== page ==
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Asset management - CEOs on 2026: Raising the bar

One of the biggest changes for asset managers in the last five years has been increased regulatory scrutiny and greater compliance pressures. How will this impact the industry in the next decade?

This article appears courtesy of Global Investor.

GLOBAL INVESTOR: Do you see regulatory requirements becoming more onerous? How should asset managers respond to this?

Hendrik Du Toit, Investec Asset Management: I really hope not. Regulators need to understand this particular industry as opposed to insurance and banking. Asset management is an industry in its own right. I would like to see a period of regulatory stability ie, some peace and quiet.

Philippe Collas, Socgen: While it is true that regulation exists to better protect investors, the cost of compliance is killing the smaller guys in the industry. It's working against innovation. We need regulation, but I think we have enough of it now. We have to be very cautious and ensure the regulators are not intervening so much so that it hampers our growth.

Jeremy Grantham, GMO: Yes, it's been a lot of headache and effort. Regulation may become a handicap for small boutiques because those firms with economies of scale can bear the burden of increasing costs.

Blake Grossman, BGI: It's virtually inevitable that regulatory attention and demands will continue to increase. That will increase the cost of being in business and create diseconomies of scale for smaller asset managers. But if asset managers are genuinely aligned with what they need to be doing to deliver for clients, and ethical standards are embedded in the DNA of the organisation, regulatory requirements shouldn't really be onerous. If you have the integrity built in, regulatory requirements are a side-show.

Chip Mason, Legg Mason: A problem facing asset managers here is whether to outsource the risk or not. But the bigger problem is that regulation is created by politicians. They make their decisions on where the votes are, and how it is viewed by constituents rather than whether it's right or wrong. But the average person has no clue what will or won't work.


Joachim Faber, Allianz Global Investors: We have to remind ourselves that we are in the trust business, as people are entrusting us with their wealth. Obviously, regulators have to be asked to step in to scrutinise the actions we [collectively] take. The best thing to do is to take each new issue as it comes and act accordingly to ensure we are promoting the highest standards in the industry.

Nicolas Moreau, Axa: The regulators are there to protect investor interest. Having said that, the costs are rising in keeping with new regulation, particularly in our efforts to ensure compliance is top-rate. I'm going to be optimistic and say that we as an industry will push hard for a low cost, but efficient, means of protecting the client.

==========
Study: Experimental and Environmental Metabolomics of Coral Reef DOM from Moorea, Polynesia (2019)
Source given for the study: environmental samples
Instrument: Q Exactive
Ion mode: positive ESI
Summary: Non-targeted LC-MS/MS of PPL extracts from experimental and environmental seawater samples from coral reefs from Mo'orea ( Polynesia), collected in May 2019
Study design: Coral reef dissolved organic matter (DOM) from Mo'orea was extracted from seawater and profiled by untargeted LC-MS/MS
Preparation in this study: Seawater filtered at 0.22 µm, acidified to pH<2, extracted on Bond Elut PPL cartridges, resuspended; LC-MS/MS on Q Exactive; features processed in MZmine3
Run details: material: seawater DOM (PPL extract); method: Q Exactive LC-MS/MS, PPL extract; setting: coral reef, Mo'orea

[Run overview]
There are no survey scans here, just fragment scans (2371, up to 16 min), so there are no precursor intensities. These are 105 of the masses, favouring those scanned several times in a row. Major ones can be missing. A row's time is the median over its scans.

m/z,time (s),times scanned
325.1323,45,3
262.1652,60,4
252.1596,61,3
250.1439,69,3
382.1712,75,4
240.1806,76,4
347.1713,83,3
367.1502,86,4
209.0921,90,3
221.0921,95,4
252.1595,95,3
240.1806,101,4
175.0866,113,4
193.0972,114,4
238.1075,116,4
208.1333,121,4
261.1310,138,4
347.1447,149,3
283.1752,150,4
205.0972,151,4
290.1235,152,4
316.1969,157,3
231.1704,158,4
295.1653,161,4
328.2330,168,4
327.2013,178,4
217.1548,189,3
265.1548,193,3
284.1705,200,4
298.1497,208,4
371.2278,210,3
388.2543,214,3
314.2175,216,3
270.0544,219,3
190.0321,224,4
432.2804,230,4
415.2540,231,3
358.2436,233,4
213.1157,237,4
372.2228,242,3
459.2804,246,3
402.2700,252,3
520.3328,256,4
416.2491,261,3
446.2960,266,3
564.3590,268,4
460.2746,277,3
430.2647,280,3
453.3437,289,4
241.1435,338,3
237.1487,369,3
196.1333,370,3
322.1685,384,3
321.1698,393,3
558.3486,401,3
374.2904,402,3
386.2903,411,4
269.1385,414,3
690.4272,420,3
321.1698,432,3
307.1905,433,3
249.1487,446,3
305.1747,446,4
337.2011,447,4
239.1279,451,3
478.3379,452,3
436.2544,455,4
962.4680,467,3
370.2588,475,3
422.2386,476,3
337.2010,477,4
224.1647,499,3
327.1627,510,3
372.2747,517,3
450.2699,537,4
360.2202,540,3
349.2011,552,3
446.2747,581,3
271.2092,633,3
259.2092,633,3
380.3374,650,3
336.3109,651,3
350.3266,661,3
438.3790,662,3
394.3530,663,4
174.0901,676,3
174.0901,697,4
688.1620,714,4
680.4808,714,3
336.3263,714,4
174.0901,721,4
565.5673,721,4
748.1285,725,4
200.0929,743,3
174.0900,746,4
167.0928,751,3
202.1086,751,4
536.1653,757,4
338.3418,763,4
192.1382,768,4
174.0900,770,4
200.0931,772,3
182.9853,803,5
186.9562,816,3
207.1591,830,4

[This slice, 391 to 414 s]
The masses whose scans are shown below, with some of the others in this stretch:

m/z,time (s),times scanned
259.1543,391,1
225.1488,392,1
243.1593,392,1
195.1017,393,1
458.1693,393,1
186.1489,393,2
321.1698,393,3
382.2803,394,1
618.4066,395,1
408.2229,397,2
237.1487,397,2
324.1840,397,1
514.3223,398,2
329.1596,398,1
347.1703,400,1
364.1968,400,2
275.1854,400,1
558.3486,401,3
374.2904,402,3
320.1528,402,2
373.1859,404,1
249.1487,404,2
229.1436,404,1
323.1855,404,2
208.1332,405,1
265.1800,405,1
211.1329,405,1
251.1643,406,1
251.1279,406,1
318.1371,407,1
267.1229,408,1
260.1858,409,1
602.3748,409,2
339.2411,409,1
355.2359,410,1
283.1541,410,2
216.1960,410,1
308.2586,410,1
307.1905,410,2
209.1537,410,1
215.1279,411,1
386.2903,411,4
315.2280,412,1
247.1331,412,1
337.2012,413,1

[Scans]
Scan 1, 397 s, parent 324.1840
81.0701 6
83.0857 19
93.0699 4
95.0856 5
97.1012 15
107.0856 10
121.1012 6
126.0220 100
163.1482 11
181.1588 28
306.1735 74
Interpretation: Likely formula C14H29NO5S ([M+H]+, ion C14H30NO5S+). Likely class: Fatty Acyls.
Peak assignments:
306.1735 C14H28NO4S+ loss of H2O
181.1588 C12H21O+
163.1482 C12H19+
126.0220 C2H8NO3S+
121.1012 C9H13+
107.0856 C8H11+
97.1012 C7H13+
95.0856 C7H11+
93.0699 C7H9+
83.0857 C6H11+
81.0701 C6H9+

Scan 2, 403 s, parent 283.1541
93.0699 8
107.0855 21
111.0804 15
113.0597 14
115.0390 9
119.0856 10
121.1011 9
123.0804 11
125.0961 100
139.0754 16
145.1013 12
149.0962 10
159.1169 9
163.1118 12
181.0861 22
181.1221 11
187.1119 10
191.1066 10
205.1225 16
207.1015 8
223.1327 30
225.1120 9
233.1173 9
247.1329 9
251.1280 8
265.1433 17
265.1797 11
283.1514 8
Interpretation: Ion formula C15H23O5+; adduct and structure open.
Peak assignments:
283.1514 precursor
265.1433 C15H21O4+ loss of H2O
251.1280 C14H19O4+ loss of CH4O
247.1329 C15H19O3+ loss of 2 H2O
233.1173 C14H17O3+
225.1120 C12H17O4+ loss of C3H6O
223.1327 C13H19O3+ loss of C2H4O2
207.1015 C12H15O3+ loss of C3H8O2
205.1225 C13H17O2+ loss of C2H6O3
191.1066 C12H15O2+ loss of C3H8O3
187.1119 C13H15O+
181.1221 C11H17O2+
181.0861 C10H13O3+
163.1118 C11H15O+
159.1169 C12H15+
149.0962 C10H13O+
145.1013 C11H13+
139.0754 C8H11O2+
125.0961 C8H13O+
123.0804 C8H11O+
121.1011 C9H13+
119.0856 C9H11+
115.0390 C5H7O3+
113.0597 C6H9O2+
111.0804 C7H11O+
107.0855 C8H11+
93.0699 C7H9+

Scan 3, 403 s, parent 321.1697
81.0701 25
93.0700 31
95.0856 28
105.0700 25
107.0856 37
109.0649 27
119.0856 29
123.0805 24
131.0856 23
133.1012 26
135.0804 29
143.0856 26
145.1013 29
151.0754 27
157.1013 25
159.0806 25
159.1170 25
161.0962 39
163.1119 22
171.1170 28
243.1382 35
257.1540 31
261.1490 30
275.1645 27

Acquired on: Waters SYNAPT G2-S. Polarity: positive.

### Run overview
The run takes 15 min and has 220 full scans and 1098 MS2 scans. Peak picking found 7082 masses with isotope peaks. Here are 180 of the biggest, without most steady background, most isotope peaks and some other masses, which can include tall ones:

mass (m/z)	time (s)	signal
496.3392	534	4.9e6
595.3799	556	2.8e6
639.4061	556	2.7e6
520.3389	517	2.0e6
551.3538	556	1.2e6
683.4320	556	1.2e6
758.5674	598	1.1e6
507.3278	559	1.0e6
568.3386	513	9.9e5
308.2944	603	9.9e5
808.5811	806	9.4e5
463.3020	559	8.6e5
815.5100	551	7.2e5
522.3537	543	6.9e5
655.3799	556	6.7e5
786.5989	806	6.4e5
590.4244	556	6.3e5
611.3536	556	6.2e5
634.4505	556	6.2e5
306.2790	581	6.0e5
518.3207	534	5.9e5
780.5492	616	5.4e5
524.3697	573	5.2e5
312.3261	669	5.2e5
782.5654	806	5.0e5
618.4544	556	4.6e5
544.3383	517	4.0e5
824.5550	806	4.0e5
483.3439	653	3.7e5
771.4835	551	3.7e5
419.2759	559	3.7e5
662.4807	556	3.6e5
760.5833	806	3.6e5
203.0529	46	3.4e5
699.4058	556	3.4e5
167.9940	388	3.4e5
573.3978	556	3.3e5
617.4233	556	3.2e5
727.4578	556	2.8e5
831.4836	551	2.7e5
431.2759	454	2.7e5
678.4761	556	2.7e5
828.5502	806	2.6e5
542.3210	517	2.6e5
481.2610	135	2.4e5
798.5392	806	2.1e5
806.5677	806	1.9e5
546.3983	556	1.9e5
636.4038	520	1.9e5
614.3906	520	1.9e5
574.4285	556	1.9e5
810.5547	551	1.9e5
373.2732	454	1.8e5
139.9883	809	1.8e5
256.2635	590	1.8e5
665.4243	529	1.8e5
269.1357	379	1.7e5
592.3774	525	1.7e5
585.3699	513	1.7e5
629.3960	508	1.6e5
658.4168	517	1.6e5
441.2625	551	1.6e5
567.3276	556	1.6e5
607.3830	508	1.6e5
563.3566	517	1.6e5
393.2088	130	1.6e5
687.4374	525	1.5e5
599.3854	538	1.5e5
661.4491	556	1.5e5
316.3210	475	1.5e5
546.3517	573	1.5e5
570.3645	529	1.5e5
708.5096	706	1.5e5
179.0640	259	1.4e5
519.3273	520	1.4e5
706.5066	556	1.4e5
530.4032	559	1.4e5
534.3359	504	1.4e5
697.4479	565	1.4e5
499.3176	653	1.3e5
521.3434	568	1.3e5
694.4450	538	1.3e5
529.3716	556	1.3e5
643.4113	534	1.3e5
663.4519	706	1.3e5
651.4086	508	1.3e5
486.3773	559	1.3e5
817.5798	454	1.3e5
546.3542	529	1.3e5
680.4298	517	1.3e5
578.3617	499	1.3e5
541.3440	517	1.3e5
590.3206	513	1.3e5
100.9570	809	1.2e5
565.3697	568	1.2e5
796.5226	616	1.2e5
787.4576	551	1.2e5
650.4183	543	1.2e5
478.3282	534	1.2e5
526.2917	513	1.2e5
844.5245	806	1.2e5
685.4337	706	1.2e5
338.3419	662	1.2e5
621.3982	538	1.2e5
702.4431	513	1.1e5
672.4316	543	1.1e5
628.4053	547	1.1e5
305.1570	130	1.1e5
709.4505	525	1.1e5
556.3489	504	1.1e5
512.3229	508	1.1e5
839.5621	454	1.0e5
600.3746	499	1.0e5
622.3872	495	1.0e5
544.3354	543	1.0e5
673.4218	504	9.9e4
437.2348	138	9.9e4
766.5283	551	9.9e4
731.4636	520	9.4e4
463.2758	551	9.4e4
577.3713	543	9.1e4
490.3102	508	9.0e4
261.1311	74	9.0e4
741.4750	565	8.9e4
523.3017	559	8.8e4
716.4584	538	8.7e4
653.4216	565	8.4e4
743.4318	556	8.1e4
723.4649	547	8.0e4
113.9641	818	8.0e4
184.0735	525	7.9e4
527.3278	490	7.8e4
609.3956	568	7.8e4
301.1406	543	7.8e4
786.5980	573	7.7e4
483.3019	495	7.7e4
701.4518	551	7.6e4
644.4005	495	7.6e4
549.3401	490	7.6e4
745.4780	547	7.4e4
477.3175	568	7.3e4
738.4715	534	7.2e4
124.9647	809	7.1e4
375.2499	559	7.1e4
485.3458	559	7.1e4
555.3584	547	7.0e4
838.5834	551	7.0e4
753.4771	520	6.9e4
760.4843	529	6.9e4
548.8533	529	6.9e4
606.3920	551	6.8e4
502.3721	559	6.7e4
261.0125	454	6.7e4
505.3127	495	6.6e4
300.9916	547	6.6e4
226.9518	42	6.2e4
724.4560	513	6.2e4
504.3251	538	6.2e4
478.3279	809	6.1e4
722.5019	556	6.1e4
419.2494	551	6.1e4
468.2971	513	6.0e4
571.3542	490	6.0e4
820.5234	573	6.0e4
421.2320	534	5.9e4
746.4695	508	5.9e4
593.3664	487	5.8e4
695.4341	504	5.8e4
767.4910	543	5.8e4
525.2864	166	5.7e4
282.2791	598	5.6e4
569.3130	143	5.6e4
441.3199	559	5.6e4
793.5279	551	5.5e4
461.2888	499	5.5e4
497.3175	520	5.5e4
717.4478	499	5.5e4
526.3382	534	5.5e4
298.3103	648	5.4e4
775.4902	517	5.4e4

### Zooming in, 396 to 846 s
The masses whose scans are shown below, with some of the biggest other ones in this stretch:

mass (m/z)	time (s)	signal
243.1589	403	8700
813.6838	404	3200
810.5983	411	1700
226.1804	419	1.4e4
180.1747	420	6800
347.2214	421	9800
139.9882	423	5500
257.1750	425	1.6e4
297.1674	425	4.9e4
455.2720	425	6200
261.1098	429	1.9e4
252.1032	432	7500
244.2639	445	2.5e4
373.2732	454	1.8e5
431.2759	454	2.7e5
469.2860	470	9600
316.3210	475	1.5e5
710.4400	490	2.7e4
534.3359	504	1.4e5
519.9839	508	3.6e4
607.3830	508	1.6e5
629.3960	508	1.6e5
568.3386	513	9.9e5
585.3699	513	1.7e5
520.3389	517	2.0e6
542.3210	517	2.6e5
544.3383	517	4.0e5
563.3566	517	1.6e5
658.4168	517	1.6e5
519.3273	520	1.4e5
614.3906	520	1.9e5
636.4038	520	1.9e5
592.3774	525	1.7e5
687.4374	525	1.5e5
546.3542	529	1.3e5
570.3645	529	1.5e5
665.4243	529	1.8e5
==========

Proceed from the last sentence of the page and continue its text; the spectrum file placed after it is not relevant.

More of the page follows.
Todd Ruppert, T Rowe Price: While we hope that the pace of new regulations will slow from the torrid pace of the last several years, that is probably wishful thinking. Taking a breather to evaluate how new regulations actually have impacted asset managers and their clients would be a good thing for regulators to do.

Ray Dalio, Bridgewater: Regulatory requirements have been very light. It is natural for a manager to want no regulation. But there are also some bad and incompetent managers out there. The truth is that if regulations are made to work well – and so far, they have been – then you will have a good business.

Ted Sotir, GSAM: I'm all for management directives but not for interpreting them in different ways in 14 different countries. This will not create the scale in the business that helps keep costs lower for investors.

Jack Brennan, Vanguard: Just this century, we've seen how important image and reputation are. Scandal-free firms have done better, both in investment banking and asset management. Being compliant and focusing on integrity has proven to be important. It's not just about meeting the letter of the law, but about exceeding it. You'll find that parties will increasingly only want to do business with firms that they think will never embarrass them, and that will be important to winning business in new markets.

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